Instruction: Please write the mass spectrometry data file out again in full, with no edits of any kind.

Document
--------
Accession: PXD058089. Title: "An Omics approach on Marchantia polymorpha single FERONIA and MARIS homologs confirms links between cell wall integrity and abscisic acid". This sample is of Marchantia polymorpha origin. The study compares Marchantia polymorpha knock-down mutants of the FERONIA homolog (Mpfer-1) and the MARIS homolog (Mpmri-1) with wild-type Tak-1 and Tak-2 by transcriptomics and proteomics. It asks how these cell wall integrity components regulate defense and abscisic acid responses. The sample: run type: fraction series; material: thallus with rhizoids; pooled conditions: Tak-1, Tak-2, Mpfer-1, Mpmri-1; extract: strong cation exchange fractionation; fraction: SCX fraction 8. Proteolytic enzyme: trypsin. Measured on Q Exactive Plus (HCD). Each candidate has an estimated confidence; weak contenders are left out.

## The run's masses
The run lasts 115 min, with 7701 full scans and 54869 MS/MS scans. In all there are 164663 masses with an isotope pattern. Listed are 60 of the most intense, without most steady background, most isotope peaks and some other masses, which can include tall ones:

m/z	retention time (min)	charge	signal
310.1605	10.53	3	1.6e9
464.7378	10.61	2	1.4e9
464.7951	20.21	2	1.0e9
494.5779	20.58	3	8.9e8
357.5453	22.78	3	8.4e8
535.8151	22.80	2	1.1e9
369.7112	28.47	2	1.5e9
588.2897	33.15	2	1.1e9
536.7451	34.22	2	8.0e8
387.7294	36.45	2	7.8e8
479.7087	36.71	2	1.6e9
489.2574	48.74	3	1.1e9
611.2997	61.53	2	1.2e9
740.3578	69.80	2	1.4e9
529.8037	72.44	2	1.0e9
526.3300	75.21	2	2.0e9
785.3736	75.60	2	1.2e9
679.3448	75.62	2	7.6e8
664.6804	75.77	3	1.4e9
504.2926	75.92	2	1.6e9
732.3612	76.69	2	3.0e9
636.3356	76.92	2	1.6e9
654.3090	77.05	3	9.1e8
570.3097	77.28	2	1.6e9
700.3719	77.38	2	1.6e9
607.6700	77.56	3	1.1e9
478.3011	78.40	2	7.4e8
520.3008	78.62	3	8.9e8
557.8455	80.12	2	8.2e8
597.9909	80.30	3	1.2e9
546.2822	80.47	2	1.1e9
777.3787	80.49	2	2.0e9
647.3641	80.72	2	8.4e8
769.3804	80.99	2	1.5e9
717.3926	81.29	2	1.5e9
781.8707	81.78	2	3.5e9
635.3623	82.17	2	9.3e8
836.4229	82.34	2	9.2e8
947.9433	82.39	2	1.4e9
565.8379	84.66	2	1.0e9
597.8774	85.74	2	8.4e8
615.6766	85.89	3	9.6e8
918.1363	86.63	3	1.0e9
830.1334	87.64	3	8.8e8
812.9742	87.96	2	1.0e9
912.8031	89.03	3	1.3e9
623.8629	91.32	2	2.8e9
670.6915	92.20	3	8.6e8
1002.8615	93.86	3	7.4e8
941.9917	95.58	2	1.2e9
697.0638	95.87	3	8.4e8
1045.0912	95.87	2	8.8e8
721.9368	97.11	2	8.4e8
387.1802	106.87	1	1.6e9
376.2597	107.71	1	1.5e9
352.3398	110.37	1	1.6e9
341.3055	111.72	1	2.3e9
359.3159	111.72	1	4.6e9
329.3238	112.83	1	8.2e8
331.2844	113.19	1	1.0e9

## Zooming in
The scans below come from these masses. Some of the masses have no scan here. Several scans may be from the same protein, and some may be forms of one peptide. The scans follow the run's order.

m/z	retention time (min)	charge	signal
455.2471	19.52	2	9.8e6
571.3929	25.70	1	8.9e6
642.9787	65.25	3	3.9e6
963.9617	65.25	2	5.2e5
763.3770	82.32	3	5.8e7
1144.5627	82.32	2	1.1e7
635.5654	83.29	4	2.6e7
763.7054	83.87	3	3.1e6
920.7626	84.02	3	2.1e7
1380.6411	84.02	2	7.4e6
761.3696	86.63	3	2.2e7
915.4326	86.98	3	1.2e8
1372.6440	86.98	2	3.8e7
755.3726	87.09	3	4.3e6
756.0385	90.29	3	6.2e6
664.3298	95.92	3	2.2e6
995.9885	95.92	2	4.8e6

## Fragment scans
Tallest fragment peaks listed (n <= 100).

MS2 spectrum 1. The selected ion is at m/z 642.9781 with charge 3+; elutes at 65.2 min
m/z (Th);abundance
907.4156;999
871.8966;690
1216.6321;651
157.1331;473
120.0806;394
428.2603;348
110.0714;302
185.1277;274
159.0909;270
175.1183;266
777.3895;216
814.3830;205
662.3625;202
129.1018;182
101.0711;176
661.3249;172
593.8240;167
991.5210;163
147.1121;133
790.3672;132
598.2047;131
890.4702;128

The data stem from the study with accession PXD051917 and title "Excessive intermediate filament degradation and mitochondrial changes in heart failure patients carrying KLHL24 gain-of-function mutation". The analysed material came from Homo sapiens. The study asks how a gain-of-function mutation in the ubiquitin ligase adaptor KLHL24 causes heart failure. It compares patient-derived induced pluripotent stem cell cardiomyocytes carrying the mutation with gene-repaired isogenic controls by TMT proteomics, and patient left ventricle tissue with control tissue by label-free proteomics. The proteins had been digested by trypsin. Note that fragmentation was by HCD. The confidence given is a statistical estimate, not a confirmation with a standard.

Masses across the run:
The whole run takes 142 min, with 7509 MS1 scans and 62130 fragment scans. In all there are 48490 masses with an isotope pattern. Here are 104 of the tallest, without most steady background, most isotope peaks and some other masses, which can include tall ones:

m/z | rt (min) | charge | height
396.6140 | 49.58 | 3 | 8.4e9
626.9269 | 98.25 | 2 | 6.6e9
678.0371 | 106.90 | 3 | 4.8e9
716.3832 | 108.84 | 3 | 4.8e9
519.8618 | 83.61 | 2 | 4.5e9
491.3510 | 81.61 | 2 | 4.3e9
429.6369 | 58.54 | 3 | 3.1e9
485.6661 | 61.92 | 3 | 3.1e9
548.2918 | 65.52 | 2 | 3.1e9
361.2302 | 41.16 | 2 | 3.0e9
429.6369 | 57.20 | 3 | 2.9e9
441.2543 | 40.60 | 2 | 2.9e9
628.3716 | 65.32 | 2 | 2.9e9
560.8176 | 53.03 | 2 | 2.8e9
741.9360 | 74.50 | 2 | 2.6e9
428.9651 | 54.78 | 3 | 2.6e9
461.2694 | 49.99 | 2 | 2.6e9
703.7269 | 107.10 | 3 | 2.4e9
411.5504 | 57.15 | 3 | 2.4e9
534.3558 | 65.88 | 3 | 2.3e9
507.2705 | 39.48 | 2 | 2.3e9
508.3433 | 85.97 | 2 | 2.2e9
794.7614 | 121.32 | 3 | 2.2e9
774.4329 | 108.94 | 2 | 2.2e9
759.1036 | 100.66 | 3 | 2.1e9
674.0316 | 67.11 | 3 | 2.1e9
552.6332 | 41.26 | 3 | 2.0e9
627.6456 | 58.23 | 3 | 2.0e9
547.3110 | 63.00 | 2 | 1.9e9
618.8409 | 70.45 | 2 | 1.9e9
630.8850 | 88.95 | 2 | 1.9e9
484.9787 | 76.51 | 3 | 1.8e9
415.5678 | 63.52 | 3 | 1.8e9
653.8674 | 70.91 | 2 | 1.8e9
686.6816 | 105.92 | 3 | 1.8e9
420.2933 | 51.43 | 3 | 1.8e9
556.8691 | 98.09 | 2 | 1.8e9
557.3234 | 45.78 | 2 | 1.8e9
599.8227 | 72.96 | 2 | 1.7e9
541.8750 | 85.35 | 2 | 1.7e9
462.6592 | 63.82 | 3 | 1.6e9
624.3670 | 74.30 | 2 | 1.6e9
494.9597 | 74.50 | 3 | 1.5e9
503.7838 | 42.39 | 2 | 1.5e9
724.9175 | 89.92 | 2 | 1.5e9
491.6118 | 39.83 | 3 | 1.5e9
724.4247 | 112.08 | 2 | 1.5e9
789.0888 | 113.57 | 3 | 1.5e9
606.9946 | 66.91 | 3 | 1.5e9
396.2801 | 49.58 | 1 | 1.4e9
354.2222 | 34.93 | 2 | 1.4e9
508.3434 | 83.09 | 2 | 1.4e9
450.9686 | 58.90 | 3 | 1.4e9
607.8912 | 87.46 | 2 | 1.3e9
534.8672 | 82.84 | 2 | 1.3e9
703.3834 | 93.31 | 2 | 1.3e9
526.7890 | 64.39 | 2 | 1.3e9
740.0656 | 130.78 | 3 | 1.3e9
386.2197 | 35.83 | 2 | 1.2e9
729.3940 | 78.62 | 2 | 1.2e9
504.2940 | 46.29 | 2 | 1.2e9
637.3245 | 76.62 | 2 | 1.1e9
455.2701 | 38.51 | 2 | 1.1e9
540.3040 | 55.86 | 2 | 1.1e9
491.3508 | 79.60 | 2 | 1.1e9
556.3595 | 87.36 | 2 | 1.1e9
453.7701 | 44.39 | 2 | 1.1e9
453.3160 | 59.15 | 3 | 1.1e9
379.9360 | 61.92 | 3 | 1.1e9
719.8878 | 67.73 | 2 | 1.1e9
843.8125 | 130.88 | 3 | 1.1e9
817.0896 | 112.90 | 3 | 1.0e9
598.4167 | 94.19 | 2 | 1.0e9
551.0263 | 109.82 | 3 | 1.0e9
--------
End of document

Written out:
Accession: PXD058089. Title: "An Omics approach on Marchantia polymorpha single FERONIA and MARIS homologs confirms links between cell wall integrity and abscisic acid". This sample is of Marchantia polymorpha origin. The study compares Marchantia polymorpha knock-down mutants of the FERONIA homolog (Mpfer-1) and the MARIS homolog (Mpmri-1) with wild-type Tak-1 and Tak-2 by transcriptomics and proteomics. It asks how these cell wall integrity components regulate defense and abscisic acid responses. The sample: run type: fraction series; material: thallus with rhizoids; pooled conditions: Tak-1, Tak-2, Mpfer-1, Mpmri-1; extract: strong cation exchange fractionation; fraction: SCX fraction 8. Proteolytic enzyme: trypsin. Measured on Q Exactive Plus (HCD). Each candidate has an estimated confidence; weak contenders are left out.

## The run's masses
The run lasts 115 min, with 7701 full scans and 54869 MS/MS scans. In all there are 164663 masses with an isotope pattern. Listed are 60 of the most intense, without most steady background, most isotope peaks and some other masses, which can include tall ones:

m/z	retention time (min)	charge	signal
310.1605	10.53	3	1.6e9
464.7378	10.61	2	1.4e9
464.7951	20.21	2	1.0e9
494.5779	20.58	3	8.9e8
357.5453	22.78	3	8.4e8
535.8151	22.80	2	1.1e9
369.7112	28.47	2	1.5e9
588.2897	33.15	2	1.1e9
536.7451	34.22	2	8.0e8
387.7294	36.45	2	7.8e8
479.7087	36.71	2	1.6e9
489.2574	48.74	3	1.1e9
611.2997	61.53	2	1.2e9
740.3578	69.80	2	1.4e9
529.8037	72.44	2	1.0e9
526.3300	75.21	2	2.0e9
785.3736	75.60	2	1.2e9
679.3448	75.62	2	7.6e8
664.6804	75.77	3	1.4e9
504.2926	75.92	2	1.6e9
732.3612	76.69	2	3.0e9
636.3356	76.92	2	1.6e9
654.3090	77.05	3	9.1e8
570.3097	77.28	2	1.6e9
700.3719	77.38	2	1.6e9
607.6700	77.56	3	1.1e9
478.3011	78.40	2	7.4e8
520.3008	78.62	3	8.9e8
557.8455	80.12	2	8.2e8
597.9909	80.30	3	1.2e9
546.2822	80.47	2	1.1e9
777.3787	80.49	2	2.0e9
647.3641	80.72	2	8.4e8
769.3804	80.99	2	1.5e9
717.3926	81.29	2	1.5e9
781.8707	81.78	2	3.5e9
635.3623	82.17	2	9.3e8
836.4229	82.34	2	9.2e8
947.9433	82.39	2	1.4e9
565.8379	84.66	2	1.0e9
597.8774	85.74	2	8.4e8
615.6766	85.89	3	9.6e8
918.1363	86.63	3	1.0e9
830.1334	87.64	3	8.8e8
812.9742	87.96	2	1.0e9
912.8031	89.03	3	1.3e9
623.8629	91.32	2	2.8e9
670.6915	92.20	3	8.6e8
1002.8615	93.86	3	7.4e8
941.9917	95.58	2	1.2e9
697.0638	95.87	3	8.4e8
1045.0912	95.87	2	8.8e8
721.9368	97.11	2	8.4e8
387.1802	106.87	1	1.6e9
376.2597	107.71	1	1.5e9
352.3398	110.37	1	1.6e9
341.3055	111.72	1	2.3e9
359.3159	111.72	1	4.6e9
329.3238	112.83	1	8.2e8
331.2844	113.19	1	1.0e9

## Zooming in
The scans below come from these masses. Some of the masses have no scan here. Several scans may be from the same protein, and some may be forms of one peptide. The scans follow the run's order.

m/z	retention time (min)	charge	signal
455.2471	19.52	2	9.8e6
571.3929	25.70	1	8.9e6
642.9787	65.25	3	3.9e6
963.9617	65.25	2	5.2e5
763.3770	82.32	3	5.8e7
1144.5627	82.32	2	1.1e7
635.5654	83.29	4	2.6e7
763.7054	83.87	3	3.1e6
920.7626	84.02	3	2.1e7
1380.6411	84.02	2	7.4e6
761.3696	86.63	3	2.2e7
915.4326	86.98	3	1.2e8
1372.6440	86.98	2	3.8e7
755.3726	87.09	3	4.3e6
756.0385	90.29	3	6.2e6
664.3298	95.92	3	2.2e6
995.9885	95.92	2	4.8e6

## Fragment scans
Tallest fragment peaks listed (n <= 100).

MS2 spectrum 1. The selected ion is at m/z 642.9781 with charge 3+; elutes at 65.2 min
m/z (Th);abundance
907.4156;999
871.8966;690
1216.6321;651
157.1331;473
120.0806;394
428.2603;348
110.0714;302
185.1277;274
159.0909;270
175.1183;266
777.3895;216
814.3830;205
662.3625;202
129.1018;182
101.0711;176
661.3249;172
593.8240;167
991.5210;163
147.1121;133
790.3672;132
598.2047;131
890.4702;128

The data stem from the study with accession PXD051917 and title "Excessive intermediate filament degradation and mitochondrial changes in heart failure patients carrying KLHL24 gain-of-function mutation". The analysed material came from Homo sapiens. The study asks how a gain-of-function mutation in the ubiquitin ligase adaptor KLHL24 causes heart failure. It compares patient-derived induced pluripotent stem cell cardiomyocytes carrying the mutation with gene-repaired isogenic controls by TMT proteomics, and patient left ventricle tissue with control tissue by label-free proteomics. The proteins had been digested by trypsin. Note that fragmentation was by HCD. The confidence given is a statistical estimate, not a confirmation with a standard.

Masses across the run:
The whole run takes 142 min, with 7509 MS1 scans and 62130 fragment scans. In all there are 48490 masses with an isotope pattern. Here are 104 of the tallest, without most steady background, most isotope peaks and some other masses, which can include tall ones:

m/z | rt (min) | charge | height
396.6140 | 49.58 | 3 | 8.4e9
626.9269 | 98.25 | 2 | 6.6e9
678.0371 | 106.90 | 3 | 4.8e9
716.3832 | 108.84 | 3 | 4.8e9
519.8618 | 83.61 | 2 | 4.5e9
491.3510 | 81.61 | 2 | 4.3e9
429.6369 | 58.54 | 3 | 3.1e9
485.6661 | 61.92 | 3 | 3.1e9
548.2918 | 65.52 | 2 | 3.1e9
361.2302 | 41.16 | 2 | 3.0e9
429.6369 | 57.20 | 3 | 2.9e9
441.2543 | 40.60 | 2 | 2.9e9
628.3716 | 65.32 | 2 | 2.9e9
560.8176 | 53.03 | 2 | 2.8e9
741.9360 | 74.50 | 2 | 2.6e9
428.9651 | 54.78 | 3 | 2.6e9
461.2694 | 49.99 | 2 | 2.6e9
703.7269 | 107.10 | 3 | 2.4e9
411.5504 | 57.15 | 3 | 2.4e9
534.3558 | 65.88 | 3 | 2.3e9
507.2705 | 39.48 | 2 | 2.3e9
508.3433 | 85.97 | 2 | 2.2e9
794.7614 | 121.32 | 3 | 2.2e9
774.4329 | 108.94 | 2 | 2.2e9
759.1036 | 100.66 | 3 | 2.1e9
674.0316 | 67.11 | 3 | 2.1e9
552.6332 | 41.26 | 3 | 2.0e9
627.6456 | 58.23 | 3 | 2.0e9
547.3110 | 63.00 | 2 | 1.9e9
618.8409 | 70.45 | 2 | 1.9e9
630.8850 | 88.95 | 2 | 1.9e9
484.9787 | 76.51 | 3 | 1.8e9
415.5678 | 63.52 | 3 | 1.8e9
653.8674 | 70.91 | 2 | 1.8e9
686.6816 | 105.92 | 3 | 1.8e9
420.2933 | 51.43 | 3 | 1.8e9
556.8691 | 98.09 | 2 | 1.8e9
557.3234 | 45.78 | 2 | 1.8e9
599.8227 | 72.96 | 2 | 1.7e9
541.8750 | 85.35 | 2 | 1.7e9
462.6592 | 63.82 | 3 | 1.6e9
624.3670 | 74.30 | 2 | 1.6e9
494.9597 | 74.50 | 3 | 1.5e9
503.7838 | 42.39 | 2 | 1.5e9
724.9175 | 89.92 | 2 | 1.5e9
491.6118 | 39.83 | 3 | 1.5e9
724.4247 | 112.08 | 2 | 1.5e9
789.0888 | 113.57 | 3 | 1.5e9
606.9946 | 66.91 | 3 | 1.5e9
396.2801 | 49.58 | 1 | 1.4e9
354.2222 | 34.93 | 2 | 1.4e9
508.3434 | 83.09 | 2 | 1.4e9
450.9686 | 58.90 | 3 | 1.4e9
607.8912 | 87.46 | 2 | 1.3e9
534.8672 | 82.84 | 2 | 1.3e9
703.3834 | 93.31 | 2 | 1.3e9
526.7890 | 64.39 | 2 | 1.3e9
740.0656 | 130.78 | 3 | 1.3e9
386.2197 | 35.83 | 2 | 1.2e9
729.3940 | 78.62 | 2 | 1.2e9
504.2940 | 46.29 | 2 | 1.2e9
637.3245 | 76.62 | 2 | 1.1e9
455.2701 | 38.51 | 2 | 1.1e9
540.3040 | 55.86 | 2 | 1.1e9
491.3508 | 79.60 | 2 | 1.1e9
556.3595 | 87.36 | 2 | 1.1e9
453.7701 | 44.39 | 2 | 1.1e9
453.3160 | 59.15 | 3 | 1.1e9
379.9360 | 61.92 | 3 | 1.1e9
719.8878 | 67.73 | 2 | 1.1e9
843.8125 | 130.88 | 3 | 1.1e9
817.0896 | 112.90 | 3 | 1.0e9
598.4167 | 94.19 | 2 | 1.0e9
551.0263 | 109.82 | 3 | 1.0e9